You will get kicked and hard. Thank God for that! If you never took a groin shot you would never grow. I know from experience I grew and learned the least when things were humming along. It was the challenges that strengthened me. All the idiots of the world who attempted to tear me down made me the success I am today. Don’t stop hating me now. I’ve got new heights to climb.

Pray for the same. Pray for money problems so you can learn really money lessons; pray for marital problems so you can appreciate your significant other and build a more solid foundation; pray for a bad economy and job loss; pray for bad weather. Pray to whatever god you believe in and ask for hard times.

It’s the only way to have an easy life.

 

 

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Keith Taxguy

7 Comments

  1. JD@WealthNotRetirement on July 30, 2018 at 7:48 am

    Great article, Keith. I, too, found success after many, many, many struggles and failures (and ongoing struggles and failures depending on what I’m trying next or life hits me with).

    I have a side project that’s been burning in me for a long time to speak with and document “these people” who claim they’ve worked and struggled “all their life” and “ended up with nothing”. Anytime I have a conversation with someone about success (not a bragging one… just a general one with people who don’t even know me well), I’m always saying “with enough hard work” and not constant bad decisions, I believe anyone can be successful. I get nothing but negative comments, shaking of the head, and my most hated phrase “You’re lucky”. And I tell them, *I KNOW* what I’m saying… *I KNOW* where my family came from… every generation trying to improve on the previous. I was lower, lower middle class to “upper poor” growing up, but my dad grew up without a father, 6 brothers and sisters, slept on a wooden floor with pigs running underneath. As a family we’ve worked many, many hours for everything we have. And the only unsuccessful people in my family (remember all the brothers and sisters), the ONLY ones who haven’t had a good life are the ones who made CONSTANT bad decisions (lazy, not working, and drinking all the time).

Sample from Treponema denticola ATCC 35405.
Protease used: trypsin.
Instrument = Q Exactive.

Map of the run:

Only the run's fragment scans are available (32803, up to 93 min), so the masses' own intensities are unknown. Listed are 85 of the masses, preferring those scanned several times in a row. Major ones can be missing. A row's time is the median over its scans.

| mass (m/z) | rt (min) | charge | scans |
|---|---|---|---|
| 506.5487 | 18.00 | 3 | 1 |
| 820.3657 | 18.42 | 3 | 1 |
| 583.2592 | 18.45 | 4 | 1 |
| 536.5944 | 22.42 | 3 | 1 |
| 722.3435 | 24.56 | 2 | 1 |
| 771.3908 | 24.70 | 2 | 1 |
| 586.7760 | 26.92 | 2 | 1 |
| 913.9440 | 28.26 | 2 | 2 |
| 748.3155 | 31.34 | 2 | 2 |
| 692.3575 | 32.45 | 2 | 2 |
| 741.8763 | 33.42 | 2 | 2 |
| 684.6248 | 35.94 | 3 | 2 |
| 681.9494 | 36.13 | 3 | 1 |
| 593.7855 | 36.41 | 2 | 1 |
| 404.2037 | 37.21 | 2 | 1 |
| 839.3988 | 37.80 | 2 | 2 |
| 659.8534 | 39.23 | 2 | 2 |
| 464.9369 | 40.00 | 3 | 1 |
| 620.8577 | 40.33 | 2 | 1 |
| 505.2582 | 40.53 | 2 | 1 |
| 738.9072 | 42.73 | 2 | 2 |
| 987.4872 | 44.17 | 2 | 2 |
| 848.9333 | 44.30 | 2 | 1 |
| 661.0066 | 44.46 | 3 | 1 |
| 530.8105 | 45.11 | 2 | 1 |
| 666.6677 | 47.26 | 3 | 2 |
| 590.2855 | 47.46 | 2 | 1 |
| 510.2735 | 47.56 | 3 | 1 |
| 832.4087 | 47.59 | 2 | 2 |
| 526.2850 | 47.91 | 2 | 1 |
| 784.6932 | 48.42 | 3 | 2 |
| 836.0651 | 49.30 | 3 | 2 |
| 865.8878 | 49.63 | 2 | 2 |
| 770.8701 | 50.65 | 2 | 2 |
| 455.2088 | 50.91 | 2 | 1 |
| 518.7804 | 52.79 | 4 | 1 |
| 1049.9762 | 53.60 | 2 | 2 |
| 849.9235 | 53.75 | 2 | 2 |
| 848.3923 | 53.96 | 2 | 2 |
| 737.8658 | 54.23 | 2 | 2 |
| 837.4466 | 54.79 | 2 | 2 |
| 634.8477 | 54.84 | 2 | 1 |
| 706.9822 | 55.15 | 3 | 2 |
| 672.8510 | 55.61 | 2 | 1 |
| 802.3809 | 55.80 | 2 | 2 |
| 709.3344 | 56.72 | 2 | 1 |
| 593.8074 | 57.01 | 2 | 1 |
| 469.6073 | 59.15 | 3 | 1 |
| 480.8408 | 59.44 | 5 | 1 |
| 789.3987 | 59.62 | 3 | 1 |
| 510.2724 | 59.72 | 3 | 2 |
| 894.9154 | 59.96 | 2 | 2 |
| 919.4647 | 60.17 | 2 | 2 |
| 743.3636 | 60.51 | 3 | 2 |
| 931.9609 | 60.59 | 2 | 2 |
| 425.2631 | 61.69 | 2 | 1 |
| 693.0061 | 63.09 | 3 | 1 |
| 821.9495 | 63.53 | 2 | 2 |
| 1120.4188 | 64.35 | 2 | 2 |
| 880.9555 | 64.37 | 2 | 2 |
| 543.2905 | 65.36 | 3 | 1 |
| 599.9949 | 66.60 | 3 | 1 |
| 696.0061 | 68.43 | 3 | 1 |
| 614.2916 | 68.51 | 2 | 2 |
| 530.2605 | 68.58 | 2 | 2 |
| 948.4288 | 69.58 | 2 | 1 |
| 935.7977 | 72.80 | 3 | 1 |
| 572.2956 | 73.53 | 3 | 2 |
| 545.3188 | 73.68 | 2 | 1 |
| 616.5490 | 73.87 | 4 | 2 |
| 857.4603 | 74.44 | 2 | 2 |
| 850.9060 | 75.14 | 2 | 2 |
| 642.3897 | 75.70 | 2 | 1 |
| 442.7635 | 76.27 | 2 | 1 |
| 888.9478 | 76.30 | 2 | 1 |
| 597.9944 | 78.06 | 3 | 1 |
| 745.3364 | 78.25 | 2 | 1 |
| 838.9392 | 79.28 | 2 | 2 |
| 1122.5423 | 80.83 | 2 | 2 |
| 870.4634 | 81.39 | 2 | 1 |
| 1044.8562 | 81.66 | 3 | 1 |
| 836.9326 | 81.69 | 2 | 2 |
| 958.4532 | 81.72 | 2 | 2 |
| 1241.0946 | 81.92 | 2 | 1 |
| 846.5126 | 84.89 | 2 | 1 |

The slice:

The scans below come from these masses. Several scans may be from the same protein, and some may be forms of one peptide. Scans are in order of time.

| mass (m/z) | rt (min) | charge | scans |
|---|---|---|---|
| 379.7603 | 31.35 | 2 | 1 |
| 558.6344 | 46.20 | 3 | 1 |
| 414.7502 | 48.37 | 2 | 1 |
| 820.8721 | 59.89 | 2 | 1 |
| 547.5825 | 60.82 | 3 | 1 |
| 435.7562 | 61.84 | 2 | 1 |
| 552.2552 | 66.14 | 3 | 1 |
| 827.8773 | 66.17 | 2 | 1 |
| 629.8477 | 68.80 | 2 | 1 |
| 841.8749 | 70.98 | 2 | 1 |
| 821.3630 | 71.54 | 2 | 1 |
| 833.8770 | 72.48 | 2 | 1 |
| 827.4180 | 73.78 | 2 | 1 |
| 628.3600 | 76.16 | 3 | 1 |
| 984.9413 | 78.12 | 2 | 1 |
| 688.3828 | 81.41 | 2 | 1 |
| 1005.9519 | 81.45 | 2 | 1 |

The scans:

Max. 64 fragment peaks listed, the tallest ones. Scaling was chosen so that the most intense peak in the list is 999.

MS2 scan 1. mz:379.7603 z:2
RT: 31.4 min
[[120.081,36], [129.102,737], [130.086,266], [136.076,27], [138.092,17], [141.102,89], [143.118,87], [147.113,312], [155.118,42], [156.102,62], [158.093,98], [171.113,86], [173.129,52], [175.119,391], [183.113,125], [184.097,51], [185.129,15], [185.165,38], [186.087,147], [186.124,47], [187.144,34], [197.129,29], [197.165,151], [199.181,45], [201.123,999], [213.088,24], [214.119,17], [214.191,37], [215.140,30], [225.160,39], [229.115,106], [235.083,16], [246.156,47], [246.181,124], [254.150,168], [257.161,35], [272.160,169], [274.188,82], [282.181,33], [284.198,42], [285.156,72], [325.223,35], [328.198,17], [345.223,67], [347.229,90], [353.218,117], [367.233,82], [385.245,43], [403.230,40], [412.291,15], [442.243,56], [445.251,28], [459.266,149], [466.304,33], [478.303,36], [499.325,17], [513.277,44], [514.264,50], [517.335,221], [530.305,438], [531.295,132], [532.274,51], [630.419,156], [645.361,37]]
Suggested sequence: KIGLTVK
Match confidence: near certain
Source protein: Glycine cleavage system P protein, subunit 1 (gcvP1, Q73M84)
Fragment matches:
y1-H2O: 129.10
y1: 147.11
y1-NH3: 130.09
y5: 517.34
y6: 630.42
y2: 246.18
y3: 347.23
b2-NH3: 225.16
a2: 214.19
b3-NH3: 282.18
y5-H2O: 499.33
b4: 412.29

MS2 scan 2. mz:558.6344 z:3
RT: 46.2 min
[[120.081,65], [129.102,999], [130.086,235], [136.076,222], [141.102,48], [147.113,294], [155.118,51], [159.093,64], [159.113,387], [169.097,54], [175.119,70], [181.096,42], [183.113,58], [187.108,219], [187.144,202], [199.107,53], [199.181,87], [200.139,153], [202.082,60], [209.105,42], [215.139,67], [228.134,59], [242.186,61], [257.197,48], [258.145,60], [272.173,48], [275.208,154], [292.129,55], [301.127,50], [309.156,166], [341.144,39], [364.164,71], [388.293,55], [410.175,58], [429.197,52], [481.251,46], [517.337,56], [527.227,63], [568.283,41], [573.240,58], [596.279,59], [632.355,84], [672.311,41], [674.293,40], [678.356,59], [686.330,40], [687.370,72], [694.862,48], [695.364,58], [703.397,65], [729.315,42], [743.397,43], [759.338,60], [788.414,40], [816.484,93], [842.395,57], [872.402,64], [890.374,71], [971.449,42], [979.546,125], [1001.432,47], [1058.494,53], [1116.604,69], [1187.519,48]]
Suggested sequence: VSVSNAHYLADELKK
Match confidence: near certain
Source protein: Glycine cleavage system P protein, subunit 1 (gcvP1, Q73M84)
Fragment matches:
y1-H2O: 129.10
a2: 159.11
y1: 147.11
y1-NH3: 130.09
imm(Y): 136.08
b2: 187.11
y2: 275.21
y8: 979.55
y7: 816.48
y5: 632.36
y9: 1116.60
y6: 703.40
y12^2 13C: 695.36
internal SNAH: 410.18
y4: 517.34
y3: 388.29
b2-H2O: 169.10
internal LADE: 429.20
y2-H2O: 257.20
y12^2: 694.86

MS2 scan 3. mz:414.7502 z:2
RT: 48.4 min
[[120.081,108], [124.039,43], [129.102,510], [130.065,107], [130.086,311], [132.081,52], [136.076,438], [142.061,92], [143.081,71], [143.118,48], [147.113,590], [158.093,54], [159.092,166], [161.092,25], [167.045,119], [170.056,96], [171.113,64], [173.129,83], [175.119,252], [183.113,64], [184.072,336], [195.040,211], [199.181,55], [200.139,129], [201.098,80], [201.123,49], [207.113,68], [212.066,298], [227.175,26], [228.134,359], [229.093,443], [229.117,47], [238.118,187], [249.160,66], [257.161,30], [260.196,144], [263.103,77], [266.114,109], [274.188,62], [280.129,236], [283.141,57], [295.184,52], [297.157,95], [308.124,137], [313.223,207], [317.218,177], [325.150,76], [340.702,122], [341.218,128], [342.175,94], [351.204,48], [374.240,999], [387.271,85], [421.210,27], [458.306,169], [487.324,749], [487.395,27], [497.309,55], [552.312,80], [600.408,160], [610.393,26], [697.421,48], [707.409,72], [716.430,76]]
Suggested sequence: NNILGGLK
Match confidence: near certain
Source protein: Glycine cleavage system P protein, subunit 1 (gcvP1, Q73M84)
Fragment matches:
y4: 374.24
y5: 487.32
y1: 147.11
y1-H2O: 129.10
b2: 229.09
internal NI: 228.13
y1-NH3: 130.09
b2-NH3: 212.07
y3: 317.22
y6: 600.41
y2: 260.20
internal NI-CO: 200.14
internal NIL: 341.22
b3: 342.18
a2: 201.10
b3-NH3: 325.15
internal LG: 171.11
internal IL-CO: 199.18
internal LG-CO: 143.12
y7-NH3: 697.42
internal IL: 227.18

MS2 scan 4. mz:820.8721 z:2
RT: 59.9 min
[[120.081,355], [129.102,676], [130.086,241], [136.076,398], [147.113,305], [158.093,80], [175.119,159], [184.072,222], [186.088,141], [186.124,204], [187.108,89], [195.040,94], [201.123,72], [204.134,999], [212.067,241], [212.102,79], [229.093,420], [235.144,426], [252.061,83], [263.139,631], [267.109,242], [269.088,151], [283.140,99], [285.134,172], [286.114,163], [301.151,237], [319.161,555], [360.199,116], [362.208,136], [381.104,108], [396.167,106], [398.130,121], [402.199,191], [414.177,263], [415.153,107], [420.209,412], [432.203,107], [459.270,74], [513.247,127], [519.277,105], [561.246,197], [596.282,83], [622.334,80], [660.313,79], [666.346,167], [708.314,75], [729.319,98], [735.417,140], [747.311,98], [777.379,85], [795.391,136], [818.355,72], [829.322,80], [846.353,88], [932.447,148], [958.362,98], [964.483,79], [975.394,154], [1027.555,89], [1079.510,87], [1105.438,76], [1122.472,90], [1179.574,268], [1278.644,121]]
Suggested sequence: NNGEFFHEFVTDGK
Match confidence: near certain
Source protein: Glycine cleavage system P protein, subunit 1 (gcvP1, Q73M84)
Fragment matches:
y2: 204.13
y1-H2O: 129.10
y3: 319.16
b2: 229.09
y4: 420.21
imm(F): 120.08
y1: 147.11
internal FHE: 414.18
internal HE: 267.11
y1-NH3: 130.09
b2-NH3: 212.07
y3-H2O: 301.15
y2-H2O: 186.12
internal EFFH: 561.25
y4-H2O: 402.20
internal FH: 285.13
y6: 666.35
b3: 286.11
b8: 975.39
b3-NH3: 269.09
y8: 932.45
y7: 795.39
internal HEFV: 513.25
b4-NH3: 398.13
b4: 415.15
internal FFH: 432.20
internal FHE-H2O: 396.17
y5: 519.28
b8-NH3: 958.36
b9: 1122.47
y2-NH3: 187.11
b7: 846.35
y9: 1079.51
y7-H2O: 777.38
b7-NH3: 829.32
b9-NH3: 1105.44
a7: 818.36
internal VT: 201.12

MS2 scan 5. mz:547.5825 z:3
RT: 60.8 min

I simply do not believe one can not find some level of money/success/savings, living here in the U.S. (excluding those with special needs of course). If you’re 50 and have nothing but debt to show for it, it is only you to blame. We are where we are right now due to the sum of our choices.

    • Keith Taxguy on July 30, 2018 at 8:38 am

      That was a mouthful, JD. And you are right! Life will knock you down again and again, but if you refuse to stop trying it is only a matter of time. I also think you hit the nail on the head when you mention how often people shake their head when they hear the secret of success. It proves they weren’t working it all that hard all along and so life is hard on them. Great insights, JD.

  2. Brian McMan on July 30, 2018 at 8:57 am

    This article hurts, I don’t think we should pray for hard times since 99 out of the 100 people who get kicked while they’re down never get back up.

    Perhaps we should pray for the ability to overcome the hard times. The hard times will come, will I have the strength of character to get back up or not?

    • Keith Taxguy on July 30, 2018 at 9:38 am

      But if you never hit the ground, Brian, you never acquire the lessons needed to soar.

      Yes, we should pray to overcome hard times because hard times will show up regardless.

  3. FullTimeFinance on July 30, 2018 at 9:36 am

    Crisis breeds change.

    Anyone who is successful and not born with a massive inheritance has struggles in their past. Overnight success is largely a myth, with the few lottery winner exceptions seeing the money wash through their hands. Easy come easy go. The rest of us take the long slog.

    • Keith Taxguy on July 30, 2018 at 9:42 am

      You bring up a good point, FTF. Those born into wealth or win the lottery have it the hardest because it was so easy. Have you seen what happens to many lottery winners? It’s horrendous! The angst the trust baby must feel knowing they are dependent upon the trust payment to survive because they have no skills to fend for themselves. Brutal! I’ll take the kicks and the accompanying lessons, thank you very much.

  4. John Maddox on August 1, 2018 at 4:48 pm

    My second favorite quote. My #1 is related: TR “The Man in the Arena”. http://www.theodore-roosevelt.com/trsorbonnespeech.html
    Semper Fi!